By Barry Reszel
The Secret is out. Paramount’s world premiere musical is indeed a success.
The Secret of My Success, the fun, coming-of-adult-age comedy is best known through the Michael J. Fox 1987 film of the same name. Made while the actor was in the throes of his Alex P. Keaton years on Family Ties, Fox plays a Keaton-esque recent MBA graduate who leaves his Kansas home for New York to begin his new finance job. The musical updates this adventure some, relocating hometown to St. Cloud, MN.
Based on the screenplay from a story by A.J. Carothers, protagonist Brantley Foster arrives in the Big Apple to work for the parent company of his hometown cannery, only to be laid off on before finding his cubicle. But begging his idol, the company’s slimy CEO Piers Johnson for work, Foster is sent to the basement to be temp worker. When, in his first temp duty, he learns of a junior finance analyst beginning paternity leave, Foster does double duty and begins to impact the company, discover love with a co-worker and help unearth some corporate dirty laundry.
With some relatively stock characters and a rather dated plot, this could well be just another ho-hum ’80s movie-made-musical. In fact, while some changes have been made to update, in its next iteration book writers Gordon Greenberg and Steve Rosen would do well to further bring this story even further into the 21st century. But with powerful anthems and tender ballads by Michael Mahler and Alan Schmuckler (music and lyrics) there’s success here enough.
Slick direction by Gordon Greenberg and athletic choreography by Amber Mak is adorned by a Jeffrey D. Kmiec‘s high-tech, neon set and magnificent costumes by Mara Blumenfeld.
On stage, the very likeable Foster is played by Broadway and West End veteran Billy Harrigan Tighe, making his Paramount debut. Sydney Morton, whose Broadway resume includes Motown, Evita and Memphis, is perfect as Foster’s love interest, Christy Lockhart. Cool, confident, gorgeous and just vulnerable enough at times, Lockhart is arguably the most interesting character in this show. Focusing even more on Lockhart as the instrument of corporate change while being true to her love of family might be the key to making this musical even more relevant. The scenes with her as the lust interest of the stereotypically creepy boss (hello Dabney Coleman in 9 to 5) or working extra hours for the sake of corporate climbing feel dated; those with her as smart, competent, kind and in control feel right. Fortunately, that’s most of the time.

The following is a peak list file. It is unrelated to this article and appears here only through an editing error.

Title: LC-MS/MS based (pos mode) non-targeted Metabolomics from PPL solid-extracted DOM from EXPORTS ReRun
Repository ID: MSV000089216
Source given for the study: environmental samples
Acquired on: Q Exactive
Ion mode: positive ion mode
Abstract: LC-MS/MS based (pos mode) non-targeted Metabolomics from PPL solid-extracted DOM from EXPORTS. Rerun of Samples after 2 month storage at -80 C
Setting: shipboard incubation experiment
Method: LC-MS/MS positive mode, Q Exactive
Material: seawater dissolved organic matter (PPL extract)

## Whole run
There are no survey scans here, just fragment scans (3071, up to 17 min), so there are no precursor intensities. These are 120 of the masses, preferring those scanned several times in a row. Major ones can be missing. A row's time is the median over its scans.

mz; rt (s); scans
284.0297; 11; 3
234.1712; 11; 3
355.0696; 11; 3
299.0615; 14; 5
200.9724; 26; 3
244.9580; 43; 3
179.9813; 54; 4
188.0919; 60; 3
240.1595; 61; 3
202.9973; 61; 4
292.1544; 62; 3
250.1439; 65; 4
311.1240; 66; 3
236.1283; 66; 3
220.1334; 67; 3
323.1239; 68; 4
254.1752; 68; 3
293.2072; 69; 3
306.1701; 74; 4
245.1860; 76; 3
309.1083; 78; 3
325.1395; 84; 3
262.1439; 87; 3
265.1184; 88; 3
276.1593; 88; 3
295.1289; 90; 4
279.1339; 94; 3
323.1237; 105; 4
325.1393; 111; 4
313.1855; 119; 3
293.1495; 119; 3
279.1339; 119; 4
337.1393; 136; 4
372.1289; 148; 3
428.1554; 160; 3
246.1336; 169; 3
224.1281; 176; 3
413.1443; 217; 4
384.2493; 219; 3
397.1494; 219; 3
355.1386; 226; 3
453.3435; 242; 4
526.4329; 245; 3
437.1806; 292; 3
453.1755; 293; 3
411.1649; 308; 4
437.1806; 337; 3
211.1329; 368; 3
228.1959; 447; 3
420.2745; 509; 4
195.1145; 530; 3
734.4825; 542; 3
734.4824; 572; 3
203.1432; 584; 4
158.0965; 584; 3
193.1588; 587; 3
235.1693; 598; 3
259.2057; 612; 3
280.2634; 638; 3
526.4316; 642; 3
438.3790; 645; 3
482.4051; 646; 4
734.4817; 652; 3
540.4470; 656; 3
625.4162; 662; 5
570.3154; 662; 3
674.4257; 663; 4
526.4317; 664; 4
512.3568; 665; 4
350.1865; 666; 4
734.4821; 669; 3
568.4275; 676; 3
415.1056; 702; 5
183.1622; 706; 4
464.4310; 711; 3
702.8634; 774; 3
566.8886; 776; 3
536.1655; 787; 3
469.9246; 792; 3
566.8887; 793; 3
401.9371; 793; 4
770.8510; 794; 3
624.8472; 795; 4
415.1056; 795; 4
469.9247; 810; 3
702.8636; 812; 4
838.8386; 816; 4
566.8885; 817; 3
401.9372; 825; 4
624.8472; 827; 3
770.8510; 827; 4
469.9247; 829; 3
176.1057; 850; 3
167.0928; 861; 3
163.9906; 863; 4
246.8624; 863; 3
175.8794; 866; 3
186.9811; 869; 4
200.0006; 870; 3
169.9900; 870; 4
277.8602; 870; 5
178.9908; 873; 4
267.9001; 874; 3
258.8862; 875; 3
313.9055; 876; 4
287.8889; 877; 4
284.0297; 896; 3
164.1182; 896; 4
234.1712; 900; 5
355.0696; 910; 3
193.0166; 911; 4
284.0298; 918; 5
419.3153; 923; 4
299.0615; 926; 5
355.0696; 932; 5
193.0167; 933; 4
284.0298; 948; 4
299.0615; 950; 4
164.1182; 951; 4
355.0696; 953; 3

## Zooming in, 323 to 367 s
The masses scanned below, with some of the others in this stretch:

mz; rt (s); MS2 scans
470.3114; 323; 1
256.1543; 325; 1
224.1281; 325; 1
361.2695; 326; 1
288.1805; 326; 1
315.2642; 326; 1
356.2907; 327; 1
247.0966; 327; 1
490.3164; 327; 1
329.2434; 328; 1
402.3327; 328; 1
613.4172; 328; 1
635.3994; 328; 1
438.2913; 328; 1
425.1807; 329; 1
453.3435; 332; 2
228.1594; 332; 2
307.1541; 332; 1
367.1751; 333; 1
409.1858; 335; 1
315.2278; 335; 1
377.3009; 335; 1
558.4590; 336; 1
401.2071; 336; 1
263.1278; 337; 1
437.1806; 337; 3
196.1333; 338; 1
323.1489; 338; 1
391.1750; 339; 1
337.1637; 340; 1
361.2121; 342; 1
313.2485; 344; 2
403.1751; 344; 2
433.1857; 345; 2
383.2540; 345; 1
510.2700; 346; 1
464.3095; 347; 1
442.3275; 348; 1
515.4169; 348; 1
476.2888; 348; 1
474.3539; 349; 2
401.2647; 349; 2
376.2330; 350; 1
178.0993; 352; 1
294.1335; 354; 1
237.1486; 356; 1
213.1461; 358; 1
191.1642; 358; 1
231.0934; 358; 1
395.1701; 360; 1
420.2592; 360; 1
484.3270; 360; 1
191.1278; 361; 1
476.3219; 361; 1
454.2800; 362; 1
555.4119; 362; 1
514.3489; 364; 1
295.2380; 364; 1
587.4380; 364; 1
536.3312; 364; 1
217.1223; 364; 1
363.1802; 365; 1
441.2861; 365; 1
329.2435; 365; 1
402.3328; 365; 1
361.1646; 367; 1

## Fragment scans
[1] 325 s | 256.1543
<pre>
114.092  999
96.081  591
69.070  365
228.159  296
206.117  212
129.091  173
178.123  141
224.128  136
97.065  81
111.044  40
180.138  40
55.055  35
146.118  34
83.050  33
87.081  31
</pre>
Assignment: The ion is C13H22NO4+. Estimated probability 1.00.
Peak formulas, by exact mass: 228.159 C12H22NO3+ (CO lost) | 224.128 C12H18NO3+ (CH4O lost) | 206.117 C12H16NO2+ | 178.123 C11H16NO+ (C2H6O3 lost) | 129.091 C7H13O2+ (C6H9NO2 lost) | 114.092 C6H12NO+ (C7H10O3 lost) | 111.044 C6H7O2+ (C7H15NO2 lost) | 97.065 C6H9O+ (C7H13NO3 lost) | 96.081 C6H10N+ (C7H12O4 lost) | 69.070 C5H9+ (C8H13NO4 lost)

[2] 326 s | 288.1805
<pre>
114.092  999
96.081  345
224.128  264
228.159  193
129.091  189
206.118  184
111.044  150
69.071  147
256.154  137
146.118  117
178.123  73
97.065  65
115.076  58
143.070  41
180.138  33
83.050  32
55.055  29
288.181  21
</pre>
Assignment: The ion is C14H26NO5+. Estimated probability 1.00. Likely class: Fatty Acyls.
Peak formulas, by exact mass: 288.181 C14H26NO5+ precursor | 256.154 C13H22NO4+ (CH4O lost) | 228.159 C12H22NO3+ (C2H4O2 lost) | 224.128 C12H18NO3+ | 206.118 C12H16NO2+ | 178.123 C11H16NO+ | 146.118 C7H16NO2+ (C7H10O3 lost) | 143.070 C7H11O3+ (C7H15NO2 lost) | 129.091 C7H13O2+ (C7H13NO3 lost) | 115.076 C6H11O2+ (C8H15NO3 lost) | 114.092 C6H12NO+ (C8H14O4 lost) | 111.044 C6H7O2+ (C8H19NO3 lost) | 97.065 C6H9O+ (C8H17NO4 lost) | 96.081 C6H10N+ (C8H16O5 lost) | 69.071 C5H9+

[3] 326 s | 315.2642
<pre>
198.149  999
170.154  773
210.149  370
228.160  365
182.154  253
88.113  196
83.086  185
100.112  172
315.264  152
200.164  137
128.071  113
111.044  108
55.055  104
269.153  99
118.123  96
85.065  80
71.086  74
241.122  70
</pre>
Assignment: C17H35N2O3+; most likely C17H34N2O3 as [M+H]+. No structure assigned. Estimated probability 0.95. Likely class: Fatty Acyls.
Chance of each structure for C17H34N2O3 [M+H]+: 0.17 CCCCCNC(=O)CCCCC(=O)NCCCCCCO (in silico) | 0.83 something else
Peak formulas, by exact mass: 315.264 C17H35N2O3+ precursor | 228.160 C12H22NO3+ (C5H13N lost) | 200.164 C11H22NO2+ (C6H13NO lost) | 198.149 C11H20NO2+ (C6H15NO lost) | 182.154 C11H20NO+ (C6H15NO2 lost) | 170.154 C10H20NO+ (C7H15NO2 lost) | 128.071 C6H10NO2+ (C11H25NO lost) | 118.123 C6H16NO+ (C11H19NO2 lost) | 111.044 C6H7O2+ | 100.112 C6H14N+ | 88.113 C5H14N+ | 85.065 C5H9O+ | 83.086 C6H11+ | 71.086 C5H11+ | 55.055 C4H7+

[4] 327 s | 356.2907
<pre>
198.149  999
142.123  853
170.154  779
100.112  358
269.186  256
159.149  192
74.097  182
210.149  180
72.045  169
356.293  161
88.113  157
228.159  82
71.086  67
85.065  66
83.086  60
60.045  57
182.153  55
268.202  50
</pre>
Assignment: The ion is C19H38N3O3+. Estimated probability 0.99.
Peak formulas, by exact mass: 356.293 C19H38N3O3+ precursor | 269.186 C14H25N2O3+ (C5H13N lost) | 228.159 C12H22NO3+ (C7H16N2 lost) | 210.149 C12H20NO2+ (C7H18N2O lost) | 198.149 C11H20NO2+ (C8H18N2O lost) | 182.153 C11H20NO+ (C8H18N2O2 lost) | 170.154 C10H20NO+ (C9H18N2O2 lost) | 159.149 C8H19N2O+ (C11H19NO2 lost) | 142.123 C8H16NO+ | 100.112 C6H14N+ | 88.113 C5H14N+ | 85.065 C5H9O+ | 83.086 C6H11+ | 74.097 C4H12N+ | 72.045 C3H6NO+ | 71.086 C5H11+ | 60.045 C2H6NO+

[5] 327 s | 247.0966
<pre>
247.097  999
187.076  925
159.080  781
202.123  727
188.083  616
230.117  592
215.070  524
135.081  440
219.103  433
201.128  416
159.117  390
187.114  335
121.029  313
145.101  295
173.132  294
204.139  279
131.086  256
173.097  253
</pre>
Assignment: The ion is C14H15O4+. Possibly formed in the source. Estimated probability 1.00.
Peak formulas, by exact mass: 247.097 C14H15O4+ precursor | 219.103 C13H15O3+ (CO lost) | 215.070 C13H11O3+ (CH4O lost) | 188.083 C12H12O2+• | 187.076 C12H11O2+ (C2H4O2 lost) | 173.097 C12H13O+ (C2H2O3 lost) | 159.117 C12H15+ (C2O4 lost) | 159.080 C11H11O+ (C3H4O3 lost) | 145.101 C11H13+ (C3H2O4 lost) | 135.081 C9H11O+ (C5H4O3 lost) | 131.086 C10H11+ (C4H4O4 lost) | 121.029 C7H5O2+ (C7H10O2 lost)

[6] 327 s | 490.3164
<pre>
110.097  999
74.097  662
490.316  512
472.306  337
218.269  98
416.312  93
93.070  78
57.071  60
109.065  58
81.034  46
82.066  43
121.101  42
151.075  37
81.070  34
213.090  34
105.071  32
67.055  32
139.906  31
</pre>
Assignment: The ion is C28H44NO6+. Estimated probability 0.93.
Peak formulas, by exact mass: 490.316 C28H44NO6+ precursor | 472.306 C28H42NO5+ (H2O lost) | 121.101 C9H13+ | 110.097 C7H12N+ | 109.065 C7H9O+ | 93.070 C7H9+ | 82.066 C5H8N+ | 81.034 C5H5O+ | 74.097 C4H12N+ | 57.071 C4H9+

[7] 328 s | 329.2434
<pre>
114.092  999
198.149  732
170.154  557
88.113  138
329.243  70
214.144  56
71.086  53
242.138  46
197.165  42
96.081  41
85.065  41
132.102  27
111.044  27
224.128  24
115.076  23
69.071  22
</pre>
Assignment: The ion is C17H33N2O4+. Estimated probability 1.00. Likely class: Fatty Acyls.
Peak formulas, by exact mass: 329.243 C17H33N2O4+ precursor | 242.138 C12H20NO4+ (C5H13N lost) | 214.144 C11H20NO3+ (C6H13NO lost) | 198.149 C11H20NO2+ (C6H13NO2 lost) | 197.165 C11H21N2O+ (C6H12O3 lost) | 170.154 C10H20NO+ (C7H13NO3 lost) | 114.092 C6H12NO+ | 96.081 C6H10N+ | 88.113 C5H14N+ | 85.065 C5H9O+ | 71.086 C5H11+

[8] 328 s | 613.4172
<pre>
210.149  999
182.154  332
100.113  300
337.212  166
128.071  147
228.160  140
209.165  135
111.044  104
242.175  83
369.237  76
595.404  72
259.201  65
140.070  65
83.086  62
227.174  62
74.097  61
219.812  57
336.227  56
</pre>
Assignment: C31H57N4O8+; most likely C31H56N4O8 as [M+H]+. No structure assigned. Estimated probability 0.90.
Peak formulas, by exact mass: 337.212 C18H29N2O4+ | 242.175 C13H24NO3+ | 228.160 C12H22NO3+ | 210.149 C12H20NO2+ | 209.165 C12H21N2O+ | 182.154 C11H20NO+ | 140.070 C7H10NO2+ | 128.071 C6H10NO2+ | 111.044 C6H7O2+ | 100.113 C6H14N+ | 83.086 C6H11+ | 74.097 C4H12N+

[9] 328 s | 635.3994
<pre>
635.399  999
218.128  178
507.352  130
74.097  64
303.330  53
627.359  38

Looking at the songbook, the gorgeous duet ballad “The Ferry Ride,” that does so much to advance all the show’s plot elements, simultaneously shows off the strength and tenderness of the production’s two fine lead actors. It’s too bad the song’s second act reprise was cut on opening night. But “Ferry Ride” is simply a favorite within a delicious, varied songbook with the wit (and sometimes the speed) of Hamilton. Multiple listenings (cast recording, Paramount?) will be required to capture all of the Mahler/Schmuckler genius. Songs like the opening “32 Hour Bus Ride,” “Pull It Off,” “Hidden Value” and the tender “Tie Your Shoes” are but one person’s favorites; each patron will certainly find his/her/their own. They’re all performed by a fabulous group of musicians conducted by Tom Vendafreddo, including Sean McNeely, Steve Leinheiser, Adam Roebuck, Marty Tilton, Mike Joyce, Venafreddo, Celia Villacres, Dave Saenger, Tom Vitacco, Chuck Webb, Tom Hipskind, Brandon Podjasek and the conductor at keyboard one.
And Chicagoland fans will be glad to know the out-of-town leading players are joined by a powerhouse cast including a plethora of local musical theatre favorites. Barbara E. Robertson plays Foster’s Minnesotan mom (note to Brantley: answer the dang phone when she calls; and both of you…learn to text). The CEO’s neglected wife, Vera Prescott, is portrayed by the always-wonderful Heidi Kettenring; Terrific Melody A. Betts plays Lockhart’s mom, Rose; and several of this reviewer’s favorites, Dara Cameron, Brandon Dahlquist, George Keating, Camille Robinson, Alexis J. Roston add to a truly magnificent ensemble of triple threats.
It’s a true compliment to Chicagoland audiences that emerging artists want to first show their works here. Patrons are implored to enter the musical theatre incubator that is Aurora’s Paramount Theatre and be a part of this initial Success.
Paramount Theatre presents “The Secret of My Success” through March 29 at at 23 East Galena Boulevard, Aurora. More information and tickets are available here. Photos by Liz Lauren.